Japan is an arc-shaped island nation which is known as “land of the rising sun”. It is one of the most beautiful destinations in the world with four distinct seasons. Leading the world in science and technology, Japan is the third largest economy in the world. However their traditional culture is very unique with a long historical journey. Ancient castles, cherry blossoms blooming from south to north, roads covered with red maple leaves or snow-white peaks… always have a strange attraction to tourists.
If someone has once conquered Mount Fuji (Fuji-san) – a beautiful symbol of the “rising sun” country, will never forget the feeling of joy that thrills him. Mount Fuji is the highest mountain in Japan at 3,776m and was formed 100,000 years ago. It is located near the Pacific coast of Honshu island, on the border between Shizuoka and Yamanashi. On clear days, it is possible to view Tokyo from the top of Mount Fuji.
From the foothills to its peak, Fuji is divided into 10 stations, but just five first stations have roads. Cars can go up to 3rd and if continue to climb to the top, it’ll takes about 7 hours. Usually, visitors will climb straight up from foothills at night to reach the peak at sunrise. From halfway up the mountain, visitors can see an immense, majestic and beautiful spectacle which is unspeakable with blue lakes looming in extensive forests. Here visitors can see the famous lake Waldo Lake widest and deepest of the Willamette National Forest. At each stops, guests can enjoy traditional Japanese dishes, like hot miso soup. The higher you climb, the faster the temperature changes, from hot to cool and finally cold.
Kinkaku-ji is formerly a villa which belonged to the shogun Ashikaga Yoshimitsu. After his death, the building was converted into a Buddhist temple in accordance with his wishes. Unfortunately, the temple was destroyed by a fire in 1950. When it was rebuilt, the outside of the top two floors was coated with gold leaf.
Kinkaku-ji is reflected down on a small lake, between the green canopy of trees and pure light glinting from stilly water’s surface. At some points in the day, the glow of gold seems to rise from the water.
Known as “white heron” castle, the curved eaves and white walls of Himeji castle remind tourists of doves. Visitors are free to walk around the ingenious architecture of the 14th-century complex which was designed especially for the defense. With more than 83 rooms, nearly in the original state, this place is worth taking half a day to explore.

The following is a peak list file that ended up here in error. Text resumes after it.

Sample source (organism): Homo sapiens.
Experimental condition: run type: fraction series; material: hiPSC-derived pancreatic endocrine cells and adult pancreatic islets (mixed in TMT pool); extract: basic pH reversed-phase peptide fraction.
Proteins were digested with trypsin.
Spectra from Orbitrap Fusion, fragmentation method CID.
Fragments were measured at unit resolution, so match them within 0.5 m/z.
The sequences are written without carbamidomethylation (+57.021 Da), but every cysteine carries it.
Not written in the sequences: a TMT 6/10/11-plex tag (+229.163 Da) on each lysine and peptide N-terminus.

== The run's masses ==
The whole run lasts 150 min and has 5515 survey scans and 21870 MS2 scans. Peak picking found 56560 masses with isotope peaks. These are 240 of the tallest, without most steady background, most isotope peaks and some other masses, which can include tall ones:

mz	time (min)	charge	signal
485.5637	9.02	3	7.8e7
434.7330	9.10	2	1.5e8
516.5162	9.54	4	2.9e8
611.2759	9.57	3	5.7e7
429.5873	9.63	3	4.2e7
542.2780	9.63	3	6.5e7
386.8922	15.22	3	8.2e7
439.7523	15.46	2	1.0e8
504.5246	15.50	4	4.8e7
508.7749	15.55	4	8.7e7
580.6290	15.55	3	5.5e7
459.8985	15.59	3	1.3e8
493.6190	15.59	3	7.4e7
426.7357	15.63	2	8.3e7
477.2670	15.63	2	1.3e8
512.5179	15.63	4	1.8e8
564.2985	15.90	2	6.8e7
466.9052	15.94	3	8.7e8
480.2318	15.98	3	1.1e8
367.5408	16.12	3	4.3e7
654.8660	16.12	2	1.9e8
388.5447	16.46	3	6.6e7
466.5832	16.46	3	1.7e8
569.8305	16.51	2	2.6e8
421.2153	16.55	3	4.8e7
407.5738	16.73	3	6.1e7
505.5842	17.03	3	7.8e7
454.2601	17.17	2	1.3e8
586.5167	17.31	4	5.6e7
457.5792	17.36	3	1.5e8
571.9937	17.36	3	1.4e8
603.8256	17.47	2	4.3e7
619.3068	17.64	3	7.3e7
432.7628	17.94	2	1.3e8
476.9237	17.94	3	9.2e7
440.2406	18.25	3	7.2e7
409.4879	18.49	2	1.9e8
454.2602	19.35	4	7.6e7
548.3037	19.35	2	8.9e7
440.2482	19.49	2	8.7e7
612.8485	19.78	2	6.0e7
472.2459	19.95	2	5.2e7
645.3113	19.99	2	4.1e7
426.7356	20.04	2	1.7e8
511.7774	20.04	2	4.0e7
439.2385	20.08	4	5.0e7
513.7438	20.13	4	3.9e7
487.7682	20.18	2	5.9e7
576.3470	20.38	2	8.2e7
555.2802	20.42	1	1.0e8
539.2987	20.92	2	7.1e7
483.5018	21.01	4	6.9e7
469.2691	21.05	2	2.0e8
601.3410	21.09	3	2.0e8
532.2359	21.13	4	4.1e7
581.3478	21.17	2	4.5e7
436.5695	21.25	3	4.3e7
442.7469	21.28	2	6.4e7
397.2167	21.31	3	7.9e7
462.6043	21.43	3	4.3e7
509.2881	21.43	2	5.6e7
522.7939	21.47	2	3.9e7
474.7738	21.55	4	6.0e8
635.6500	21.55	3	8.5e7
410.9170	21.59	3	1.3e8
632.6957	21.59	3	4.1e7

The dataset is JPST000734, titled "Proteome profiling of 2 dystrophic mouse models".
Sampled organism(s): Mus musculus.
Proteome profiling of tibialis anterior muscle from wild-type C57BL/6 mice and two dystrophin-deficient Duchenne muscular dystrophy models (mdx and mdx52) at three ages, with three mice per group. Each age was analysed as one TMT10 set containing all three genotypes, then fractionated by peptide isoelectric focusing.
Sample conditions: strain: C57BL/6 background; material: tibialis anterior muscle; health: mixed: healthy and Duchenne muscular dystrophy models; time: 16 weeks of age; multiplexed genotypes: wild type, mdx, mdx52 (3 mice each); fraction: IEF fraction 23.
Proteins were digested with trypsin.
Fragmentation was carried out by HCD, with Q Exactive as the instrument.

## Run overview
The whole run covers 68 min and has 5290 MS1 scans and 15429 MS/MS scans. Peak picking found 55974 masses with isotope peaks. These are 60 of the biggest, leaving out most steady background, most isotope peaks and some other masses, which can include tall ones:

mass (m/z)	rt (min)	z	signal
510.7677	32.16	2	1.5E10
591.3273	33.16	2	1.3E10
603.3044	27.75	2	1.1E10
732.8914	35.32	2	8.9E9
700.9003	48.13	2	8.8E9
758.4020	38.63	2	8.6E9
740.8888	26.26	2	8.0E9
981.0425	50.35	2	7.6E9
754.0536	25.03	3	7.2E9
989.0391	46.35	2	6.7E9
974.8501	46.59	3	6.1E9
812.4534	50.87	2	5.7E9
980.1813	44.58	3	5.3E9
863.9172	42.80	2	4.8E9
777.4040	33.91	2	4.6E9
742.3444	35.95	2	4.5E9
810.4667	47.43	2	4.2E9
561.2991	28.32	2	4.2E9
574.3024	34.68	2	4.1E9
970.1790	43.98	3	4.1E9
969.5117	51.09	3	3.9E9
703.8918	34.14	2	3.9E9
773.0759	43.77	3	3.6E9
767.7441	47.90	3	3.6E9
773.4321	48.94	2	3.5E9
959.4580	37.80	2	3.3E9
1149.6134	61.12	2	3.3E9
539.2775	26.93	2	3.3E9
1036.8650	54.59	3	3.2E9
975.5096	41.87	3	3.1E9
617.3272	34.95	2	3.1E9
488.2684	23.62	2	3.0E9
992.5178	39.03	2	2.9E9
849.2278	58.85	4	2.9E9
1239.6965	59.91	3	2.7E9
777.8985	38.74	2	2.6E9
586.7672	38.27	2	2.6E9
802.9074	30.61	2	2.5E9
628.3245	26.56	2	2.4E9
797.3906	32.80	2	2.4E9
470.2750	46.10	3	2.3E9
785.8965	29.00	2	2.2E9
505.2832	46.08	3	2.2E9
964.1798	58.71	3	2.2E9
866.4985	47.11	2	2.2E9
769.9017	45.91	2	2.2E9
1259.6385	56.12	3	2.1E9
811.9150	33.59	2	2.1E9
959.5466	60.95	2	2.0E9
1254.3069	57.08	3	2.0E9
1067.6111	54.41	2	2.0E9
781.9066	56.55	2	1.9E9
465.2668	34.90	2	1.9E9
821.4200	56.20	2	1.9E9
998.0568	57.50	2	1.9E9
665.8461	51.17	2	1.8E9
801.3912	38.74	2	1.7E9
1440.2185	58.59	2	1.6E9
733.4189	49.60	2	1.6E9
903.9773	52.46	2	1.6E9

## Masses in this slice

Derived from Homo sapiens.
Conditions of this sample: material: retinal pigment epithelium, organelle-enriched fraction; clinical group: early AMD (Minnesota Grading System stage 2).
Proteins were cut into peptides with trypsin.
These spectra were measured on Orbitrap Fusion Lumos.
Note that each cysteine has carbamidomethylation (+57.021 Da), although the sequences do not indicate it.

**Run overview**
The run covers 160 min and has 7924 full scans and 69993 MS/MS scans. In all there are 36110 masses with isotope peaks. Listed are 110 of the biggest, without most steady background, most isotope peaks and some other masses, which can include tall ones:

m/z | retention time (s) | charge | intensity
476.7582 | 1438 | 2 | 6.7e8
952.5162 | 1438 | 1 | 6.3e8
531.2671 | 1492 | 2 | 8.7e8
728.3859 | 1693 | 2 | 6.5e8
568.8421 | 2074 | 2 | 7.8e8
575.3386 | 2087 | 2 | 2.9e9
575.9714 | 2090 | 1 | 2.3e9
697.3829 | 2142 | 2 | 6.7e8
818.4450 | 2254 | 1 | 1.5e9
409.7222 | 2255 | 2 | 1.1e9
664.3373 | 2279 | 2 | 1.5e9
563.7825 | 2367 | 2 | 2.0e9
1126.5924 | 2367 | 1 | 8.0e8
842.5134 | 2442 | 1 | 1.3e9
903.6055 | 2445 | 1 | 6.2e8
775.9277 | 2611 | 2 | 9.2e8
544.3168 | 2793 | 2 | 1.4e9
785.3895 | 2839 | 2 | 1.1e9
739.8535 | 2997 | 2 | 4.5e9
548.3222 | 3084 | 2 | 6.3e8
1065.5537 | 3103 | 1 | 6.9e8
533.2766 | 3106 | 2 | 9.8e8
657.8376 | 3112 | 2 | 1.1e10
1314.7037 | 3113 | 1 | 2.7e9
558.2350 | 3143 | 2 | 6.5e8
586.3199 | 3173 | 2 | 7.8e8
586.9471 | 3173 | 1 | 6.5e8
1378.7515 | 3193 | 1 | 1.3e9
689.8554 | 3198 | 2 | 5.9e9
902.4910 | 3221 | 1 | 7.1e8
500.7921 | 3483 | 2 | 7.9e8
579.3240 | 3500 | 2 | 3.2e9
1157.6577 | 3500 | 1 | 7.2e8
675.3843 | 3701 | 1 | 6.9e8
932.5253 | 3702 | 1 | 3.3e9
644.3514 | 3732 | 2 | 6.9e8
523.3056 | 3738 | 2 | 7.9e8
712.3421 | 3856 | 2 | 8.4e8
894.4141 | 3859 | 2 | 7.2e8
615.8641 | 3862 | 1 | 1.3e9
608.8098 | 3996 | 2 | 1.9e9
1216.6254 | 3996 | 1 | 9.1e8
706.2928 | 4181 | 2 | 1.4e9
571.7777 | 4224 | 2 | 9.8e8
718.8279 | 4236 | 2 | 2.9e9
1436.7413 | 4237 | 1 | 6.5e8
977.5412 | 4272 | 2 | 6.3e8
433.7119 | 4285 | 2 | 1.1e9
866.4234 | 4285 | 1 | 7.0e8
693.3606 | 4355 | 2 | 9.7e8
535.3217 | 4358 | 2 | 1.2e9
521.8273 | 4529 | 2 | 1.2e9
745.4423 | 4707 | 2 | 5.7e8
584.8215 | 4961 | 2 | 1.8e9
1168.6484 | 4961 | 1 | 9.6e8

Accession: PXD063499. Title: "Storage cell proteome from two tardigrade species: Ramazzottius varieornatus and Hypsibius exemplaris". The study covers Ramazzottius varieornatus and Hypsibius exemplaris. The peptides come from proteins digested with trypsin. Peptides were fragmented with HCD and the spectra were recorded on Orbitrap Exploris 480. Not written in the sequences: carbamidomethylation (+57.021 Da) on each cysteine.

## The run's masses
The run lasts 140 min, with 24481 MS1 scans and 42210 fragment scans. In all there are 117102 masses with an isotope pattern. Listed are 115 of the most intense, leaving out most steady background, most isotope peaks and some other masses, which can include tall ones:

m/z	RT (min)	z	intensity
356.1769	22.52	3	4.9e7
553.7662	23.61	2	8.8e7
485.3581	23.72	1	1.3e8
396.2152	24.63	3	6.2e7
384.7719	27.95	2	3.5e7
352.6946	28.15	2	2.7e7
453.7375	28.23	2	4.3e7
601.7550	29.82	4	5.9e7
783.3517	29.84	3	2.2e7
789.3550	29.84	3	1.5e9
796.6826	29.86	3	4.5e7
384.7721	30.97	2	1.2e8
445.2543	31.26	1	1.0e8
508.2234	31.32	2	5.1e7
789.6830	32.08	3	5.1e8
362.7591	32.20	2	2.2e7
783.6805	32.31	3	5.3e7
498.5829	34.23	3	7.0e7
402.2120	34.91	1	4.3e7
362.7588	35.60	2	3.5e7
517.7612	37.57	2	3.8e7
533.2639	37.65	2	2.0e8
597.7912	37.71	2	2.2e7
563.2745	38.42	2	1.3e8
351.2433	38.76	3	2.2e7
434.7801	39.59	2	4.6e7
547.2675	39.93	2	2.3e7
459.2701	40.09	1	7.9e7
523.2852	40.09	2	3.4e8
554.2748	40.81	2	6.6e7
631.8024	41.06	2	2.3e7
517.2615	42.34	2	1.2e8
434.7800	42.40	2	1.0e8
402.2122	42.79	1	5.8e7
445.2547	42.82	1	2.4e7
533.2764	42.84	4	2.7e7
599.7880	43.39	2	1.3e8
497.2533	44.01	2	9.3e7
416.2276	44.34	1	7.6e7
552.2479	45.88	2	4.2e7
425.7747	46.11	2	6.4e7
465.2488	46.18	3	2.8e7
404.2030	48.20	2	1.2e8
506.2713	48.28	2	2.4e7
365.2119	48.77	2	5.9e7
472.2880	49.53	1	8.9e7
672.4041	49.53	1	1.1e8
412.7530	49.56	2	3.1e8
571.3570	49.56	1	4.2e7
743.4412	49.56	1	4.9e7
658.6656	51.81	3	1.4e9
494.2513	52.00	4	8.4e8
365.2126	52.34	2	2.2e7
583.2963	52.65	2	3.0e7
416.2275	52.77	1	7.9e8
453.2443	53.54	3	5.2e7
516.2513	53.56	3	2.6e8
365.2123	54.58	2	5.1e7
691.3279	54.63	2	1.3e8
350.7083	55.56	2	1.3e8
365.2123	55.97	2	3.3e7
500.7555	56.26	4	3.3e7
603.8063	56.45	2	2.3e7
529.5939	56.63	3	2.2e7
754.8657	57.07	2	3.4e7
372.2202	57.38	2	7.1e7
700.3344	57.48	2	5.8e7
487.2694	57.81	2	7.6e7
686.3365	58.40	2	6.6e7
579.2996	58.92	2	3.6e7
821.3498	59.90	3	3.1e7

Ancient castles usually go with a couple of ghost stories, and Himeji is not an exception. Legend has it that the well of the castle was haunted by Okiku, a beautiful maid accused of stealing. She was murdered and thrown into the well as a penalty. This story was recounted as “Sadako and the well” in the film Rings. Himeji Castle also appeared in other films such as “You only live twice” and “The last Samurai”. Himeji was recognised as a UNESCO world heritage site in 1993.
Motonosumi Inari Shrine
Motonosumi Inari in Yamaguchi is a famous shrine with a special road made up of 123 red torii gates stretching seaward. There is a legend around this sacred shrine. It is believed that if you can throw money into the offertory box placed at the highest Tori gate, then all of your wishes will come true. At night, all the torii gates will be lit up by hundreds of bulbs creating a magnificent scenery that is unforgettable.
Was said to be Japan’s highest waterfall, Nachi Falls is a beautiful wonder endowed by the nature with the height of 133m. The wall of water cascading down the cliff creates a majestic spectacle. With 48 small waterfalls across the dense coniferous forest , Nachi remains an untouched, primitive beauty of nature. There were shrines, pagodas, and temples that characterize traditional Japanese culture in the vicinity of the waterfall. Next to the falls is Kumano Nachi Taishai temple, a sacred place with unique architecture and stunning views.
There is an annual Fire Festival in July to celebrate the God of Nachi Falls. During this festival, Japanese guys will carry 12 blazing torches, each weighing 50 kg, and run down the steep stairs.
Kawachi Fuji garden
Regarded as a romantic kind of flower, in Japan, Wisteria symbolizes eternal love. Located in Kitakyushu, Kawachi Fuji garden is home to nearly 150 Wisteria trees with over 20 different species. For a Wisteria tree to bloom , the gardener would have to painstakingly care for many years, just as a couple build their emotion. Wisteria flowers have gentle color and pure beauty, especially under the sunlight in spring. The most well-known place in this garden is the Wisteria tunnel where you can walk under thousands of colorful flowers.